So what’s the problem then? Of the research I’ve done, I would say that one big problem is that we haven’t figured out how to craft a video game for school education well.
It’s easy to make a game that blatantly asks a question and then when you give a right or wrong answer, some lame animation or action happens, like Humpty Dumpty falling off a wall. Annie Paul called this chocolate-covered broccoli in her 2012 blog post.
Kids know when you take traditional learning tactics and you just throw some chocolate on the outside to try and make it go down smoother (I’m pretty sure chocolate broccoli is gross but I would try it).
The reason there has been such an increase in the interest of using game based learning, is the level of engagement and motivation fostered by a good video game.
Games like SimCity and MineCraft require the user to both understand the problem or task they are faced with, and then formulate some kind of plan or strategy to address it. All the while, as in SimCity, the game player must interact with a highly complex multi variable system.
The reason games are successful in this, is that the narrative and game play is something that is fun and engaging. Without a good narrative and equally good design, all this magic won’t happen, and you might as well eat your broccoli strait up and get it over with.
Where does that leave us?
There are some people who have had a lot of success with using game based learning in the classroom. Ananth Pai is a Minnesota teacher who has integrated game based learning at a very fundamental level of his teaching.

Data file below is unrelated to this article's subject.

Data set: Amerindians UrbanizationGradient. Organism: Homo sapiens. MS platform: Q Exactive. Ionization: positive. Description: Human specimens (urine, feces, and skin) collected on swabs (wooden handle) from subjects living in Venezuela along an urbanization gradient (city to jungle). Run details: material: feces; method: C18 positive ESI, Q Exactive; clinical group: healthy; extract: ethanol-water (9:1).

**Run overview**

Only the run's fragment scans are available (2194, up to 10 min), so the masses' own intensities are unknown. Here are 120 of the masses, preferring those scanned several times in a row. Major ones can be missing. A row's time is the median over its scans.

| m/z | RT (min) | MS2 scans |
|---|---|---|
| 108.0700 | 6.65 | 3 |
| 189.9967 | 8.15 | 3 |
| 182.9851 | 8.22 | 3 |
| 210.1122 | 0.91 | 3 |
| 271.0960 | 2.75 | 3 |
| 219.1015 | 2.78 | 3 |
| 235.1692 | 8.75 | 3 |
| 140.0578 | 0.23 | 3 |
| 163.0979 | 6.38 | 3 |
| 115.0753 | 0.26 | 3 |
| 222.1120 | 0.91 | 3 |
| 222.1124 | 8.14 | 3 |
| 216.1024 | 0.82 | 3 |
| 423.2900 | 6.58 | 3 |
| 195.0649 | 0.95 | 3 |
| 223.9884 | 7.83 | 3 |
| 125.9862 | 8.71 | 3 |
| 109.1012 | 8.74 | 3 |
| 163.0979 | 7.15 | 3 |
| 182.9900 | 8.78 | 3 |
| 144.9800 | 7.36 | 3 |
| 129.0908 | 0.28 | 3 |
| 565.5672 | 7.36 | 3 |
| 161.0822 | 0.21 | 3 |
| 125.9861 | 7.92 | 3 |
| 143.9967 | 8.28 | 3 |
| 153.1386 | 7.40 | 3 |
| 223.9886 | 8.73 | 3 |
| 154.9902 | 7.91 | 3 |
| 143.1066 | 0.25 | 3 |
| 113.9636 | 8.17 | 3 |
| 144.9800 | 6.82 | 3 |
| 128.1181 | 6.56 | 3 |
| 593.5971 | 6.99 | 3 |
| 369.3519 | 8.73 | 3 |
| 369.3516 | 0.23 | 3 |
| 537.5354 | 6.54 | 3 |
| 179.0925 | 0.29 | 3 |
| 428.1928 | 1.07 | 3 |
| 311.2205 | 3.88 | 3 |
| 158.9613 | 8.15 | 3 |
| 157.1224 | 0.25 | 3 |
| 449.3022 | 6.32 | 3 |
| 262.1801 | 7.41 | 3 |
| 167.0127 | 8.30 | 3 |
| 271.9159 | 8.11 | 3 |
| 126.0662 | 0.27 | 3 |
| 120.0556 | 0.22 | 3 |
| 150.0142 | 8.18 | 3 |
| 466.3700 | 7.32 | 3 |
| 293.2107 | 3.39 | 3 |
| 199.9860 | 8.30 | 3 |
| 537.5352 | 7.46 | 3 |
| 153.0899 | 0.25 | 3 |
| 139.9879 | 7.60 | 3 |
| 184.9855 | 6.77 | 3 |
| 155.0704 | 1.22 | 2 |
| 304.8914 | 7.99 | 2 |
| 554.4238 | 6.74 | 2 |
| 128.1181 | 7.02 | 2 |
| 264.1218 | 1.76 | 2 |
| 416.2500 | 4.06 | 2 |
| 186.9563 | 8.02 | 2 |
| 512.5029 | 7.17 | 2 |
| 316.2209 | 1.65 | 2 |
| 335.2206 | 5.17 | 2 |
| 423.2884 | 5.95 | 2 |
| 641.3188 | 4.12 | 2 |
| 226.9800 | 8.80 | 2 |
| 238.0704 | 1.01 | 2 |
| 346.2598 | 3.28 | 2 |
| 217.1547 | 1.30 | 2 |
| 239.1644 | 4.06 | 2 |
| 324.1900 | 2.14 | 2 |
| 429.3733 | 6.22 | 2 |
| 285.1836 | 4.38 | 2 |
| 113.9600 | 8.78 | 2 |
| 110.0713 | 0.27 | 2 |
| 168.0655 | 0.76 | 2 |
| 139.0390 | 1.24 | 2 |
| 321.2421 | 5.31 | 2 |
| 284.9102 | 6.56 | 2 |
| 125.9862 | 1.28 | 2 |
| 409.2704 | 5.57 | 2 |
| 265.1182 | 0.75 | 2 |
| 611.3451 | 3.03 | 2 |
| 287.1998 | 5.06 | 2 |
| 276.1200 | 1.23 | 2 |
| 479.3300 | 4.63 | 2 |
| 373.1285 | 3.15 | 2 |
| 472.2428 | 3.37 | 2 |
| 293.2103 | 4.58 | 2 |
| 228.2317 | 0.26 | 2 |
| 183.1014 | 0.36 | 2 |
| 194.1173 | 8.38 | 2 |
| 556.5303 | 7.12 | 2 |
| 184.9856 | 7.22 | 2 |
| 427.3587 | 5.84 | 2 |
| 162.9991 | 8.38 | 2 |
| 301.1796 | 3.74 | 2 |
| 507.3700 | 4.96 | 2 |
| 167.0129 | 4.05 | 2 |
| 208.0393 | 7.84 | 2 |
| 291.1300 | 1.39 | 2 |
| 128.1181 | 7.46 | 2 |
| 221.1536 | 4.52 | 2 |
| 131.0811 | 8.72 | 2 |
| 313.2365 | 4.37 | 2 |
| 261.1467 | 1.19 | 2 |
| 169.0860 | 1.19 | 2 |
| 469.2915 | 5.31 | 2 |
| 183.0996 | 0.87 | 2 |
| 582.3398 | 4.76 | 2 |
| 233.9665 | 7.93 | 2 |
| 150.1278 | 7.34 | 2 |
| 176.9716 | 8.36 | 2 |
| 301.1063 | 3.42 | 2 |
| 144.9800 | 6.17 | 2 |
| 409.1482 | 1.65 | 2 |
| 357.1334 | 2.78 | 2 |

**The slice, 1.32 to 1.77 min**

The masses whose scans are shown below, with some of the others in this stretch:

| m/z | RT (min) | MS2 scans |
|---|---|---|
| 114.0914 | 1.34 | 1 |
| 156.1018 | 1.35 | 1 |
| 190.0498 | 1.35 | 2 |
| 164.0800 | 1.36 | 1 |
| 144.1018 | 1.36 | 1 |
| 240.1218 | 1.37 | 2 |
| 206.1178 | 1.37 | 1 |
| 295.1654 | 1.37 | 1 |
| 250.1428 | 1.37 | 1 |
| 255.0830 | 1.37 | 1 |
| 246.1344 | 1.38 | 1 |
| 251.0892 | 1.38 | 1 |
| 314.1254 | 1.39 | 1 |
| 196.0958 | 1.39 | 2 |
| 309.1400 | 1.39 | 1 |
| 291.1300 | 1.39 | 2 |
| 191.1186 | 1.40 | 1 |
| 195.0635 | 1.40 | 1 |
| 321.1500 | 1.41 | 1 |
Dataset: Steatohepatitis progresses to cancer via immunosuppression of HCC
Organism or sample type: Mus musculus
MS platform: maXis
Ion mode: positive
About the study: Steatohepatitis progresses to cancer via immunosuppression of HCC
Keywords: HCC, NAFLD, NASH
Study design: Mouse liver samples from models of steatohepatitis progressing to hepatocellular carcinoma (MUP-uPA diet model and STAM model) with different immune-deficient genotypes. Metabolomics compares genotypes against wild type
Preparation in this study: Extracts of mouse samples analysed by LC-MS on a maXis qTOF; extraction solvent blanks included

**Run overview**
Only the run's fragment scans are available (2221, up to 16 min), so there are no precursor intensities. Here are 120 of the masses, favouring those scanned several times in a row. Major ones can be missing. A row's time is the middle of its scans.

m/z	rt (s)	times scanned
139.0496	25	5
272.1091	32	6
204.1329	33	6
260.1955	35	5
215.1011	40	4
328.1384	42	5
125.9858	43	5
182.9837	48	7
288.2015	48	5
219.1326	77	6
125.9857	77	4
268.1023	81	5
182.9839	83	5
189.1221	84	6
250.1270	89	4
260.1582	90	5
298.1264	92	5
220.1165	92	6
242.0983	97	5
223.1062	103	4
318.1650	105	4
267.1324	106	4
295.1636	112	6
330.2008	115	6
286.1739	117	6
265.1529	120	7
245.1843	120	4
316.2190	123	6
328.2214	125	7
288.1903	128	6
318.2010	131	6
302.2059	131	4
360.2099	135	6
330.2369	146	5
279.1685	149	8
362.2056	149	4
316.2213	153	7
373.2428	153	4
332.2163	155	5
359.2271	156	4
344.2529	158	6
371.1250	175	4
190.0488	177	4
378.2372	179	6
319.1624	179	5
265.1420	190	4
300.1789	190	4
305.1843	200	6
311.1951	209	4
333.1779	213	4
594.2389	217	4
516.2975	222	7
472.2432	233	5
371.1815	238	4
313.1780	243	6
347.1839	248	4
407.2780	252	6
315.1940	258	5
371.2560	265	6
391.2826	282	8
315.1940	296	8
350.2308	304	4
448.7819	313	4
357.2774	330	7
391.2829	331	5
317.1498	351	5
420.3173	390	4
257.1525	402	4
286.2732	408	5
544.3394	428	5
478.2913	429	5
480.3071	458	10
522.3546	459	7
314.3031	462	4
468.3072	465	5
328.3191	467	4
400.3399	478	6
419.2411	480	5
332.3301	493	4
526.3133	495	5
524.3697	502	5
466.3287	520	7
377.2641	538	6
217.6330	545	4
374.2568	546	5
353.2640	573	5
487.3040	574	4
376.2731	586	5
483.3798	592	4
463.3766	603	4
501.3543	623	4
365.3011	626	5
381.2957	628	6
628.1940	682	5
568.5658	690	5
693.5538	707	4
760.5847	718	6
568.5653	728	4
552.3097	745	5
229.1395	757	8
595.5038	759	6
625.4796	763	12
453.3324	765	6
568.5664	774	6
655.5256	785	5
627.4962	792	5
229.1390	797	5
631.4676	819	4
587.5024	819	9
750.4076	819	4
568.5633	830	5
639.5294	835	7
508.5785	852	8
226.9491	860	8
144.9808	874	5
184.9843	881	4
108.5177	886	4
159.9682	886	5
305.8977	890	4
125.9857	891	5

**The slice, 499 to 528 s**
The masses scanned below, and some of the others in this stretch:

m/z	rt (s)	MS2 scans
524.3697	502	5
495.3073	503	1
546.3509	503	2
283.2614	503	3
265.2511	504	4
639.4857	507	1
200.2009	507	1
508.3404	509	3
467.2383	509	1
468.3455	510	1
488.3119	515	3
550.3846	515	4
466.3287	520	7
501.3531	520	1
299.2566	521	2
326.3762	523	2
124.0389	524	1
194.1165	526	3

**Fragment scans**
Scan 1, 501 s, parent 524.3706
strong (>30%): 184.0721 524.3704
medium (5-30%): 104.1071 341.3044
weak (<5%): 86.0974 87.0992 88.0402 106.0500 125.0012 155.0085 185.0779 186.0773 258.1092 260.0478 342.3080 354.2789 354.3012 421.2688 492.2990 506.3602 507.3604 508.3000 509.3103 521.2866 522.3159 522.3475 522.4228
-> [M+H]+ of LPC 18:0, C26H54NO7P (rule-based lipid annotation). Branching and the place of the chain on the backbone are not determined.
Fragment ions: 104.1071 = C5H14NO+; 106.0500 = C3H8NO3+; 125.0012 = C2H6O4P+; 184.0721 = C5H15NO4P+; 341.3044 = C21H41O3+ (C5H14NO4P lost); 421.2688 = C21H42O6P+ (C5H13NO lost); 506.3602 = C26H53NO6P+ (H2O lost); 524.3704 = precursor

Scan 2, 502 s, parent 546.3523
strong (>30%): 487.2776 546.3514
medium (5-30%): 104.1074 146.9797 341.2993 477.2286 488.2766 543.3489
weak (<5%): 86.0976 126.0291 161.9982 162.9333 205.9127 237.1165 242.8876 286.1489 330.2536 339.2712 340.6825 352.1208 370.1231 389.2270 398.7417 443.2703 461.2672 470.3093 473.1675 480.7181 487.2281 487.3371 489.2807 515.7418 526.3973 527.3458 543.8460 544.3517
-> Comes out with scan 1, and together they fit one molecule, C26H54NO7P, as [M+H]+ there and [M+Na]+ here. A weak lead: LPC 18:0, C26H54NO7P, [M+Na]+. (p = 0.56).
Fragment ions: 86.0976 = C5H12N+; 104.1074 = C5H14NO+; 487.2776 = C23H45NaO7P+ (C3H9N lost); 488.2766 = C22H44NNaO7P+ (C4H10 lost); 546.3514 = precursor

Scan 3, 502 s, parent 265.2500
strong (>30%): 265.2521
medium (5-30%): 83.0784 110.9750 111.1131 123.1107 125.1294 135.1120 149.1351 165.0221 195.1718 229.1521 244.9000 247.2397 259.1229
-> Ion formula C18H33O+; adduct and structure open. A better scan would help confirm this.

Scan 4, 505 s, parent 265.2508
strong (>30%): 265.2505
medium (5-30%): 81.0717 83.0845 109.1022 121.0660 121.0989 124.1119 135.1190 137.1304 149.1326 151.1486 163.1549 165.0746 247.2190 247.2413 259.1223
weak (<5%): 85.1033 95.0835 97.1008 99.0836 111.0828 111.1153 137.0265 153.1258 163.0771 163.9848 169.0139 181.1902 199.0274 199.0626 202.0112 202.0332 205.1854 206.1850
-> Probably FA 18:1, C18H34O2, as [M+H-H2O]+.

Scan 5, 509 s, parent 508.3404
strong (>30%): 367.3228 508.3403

Mr. Pai makes an important point about game based learning. He says that game based learning can enable individualized learning, because each student can progress at their own pace. He says that one student might finish a concept in a day, whereas another might need a week for that same concept. He can then help each student at the level at which they need.
So as a teacher or parent what options do we have?
I thought about giving a list of game based learning options here, and if that is of interest, leave me a comment and I’ll post a blog article on just that.
There is one glaring option for game based learning that, if you have interaction with children, I bet you already know. It’s MineCraft. If you don’t know what MineCraft is, it’s a very open creative environment in which people can build pretty much whatever they want.
MineCraft is so appealing to children of all ages because it can connect with the interests of the player on many different levels. It can be competitive or not, it can be creative or not, and it can be social and collaborative or not.
Teachers have already been using it in the classroom for years, and there are lesson plans already freely available on the internet. You can find some lesson plans and tips about how to use them here. Teachers have used it to teach everything from mathematics to the humanities.
And to sweeten the deal MineCraft is coming out with an education edition this summer to further aid in its implementation into the classroom.
If you want to get started with MineCraft Education Edition check out this page. It should giveyou what you need to get started. Also take a look at YouTube, there is a ton of information there as well.
I hope this was helpful. If you have any questions, comments or request write them below or subscribe to my email list. Send me an email, and I’ll be sure to get back to you.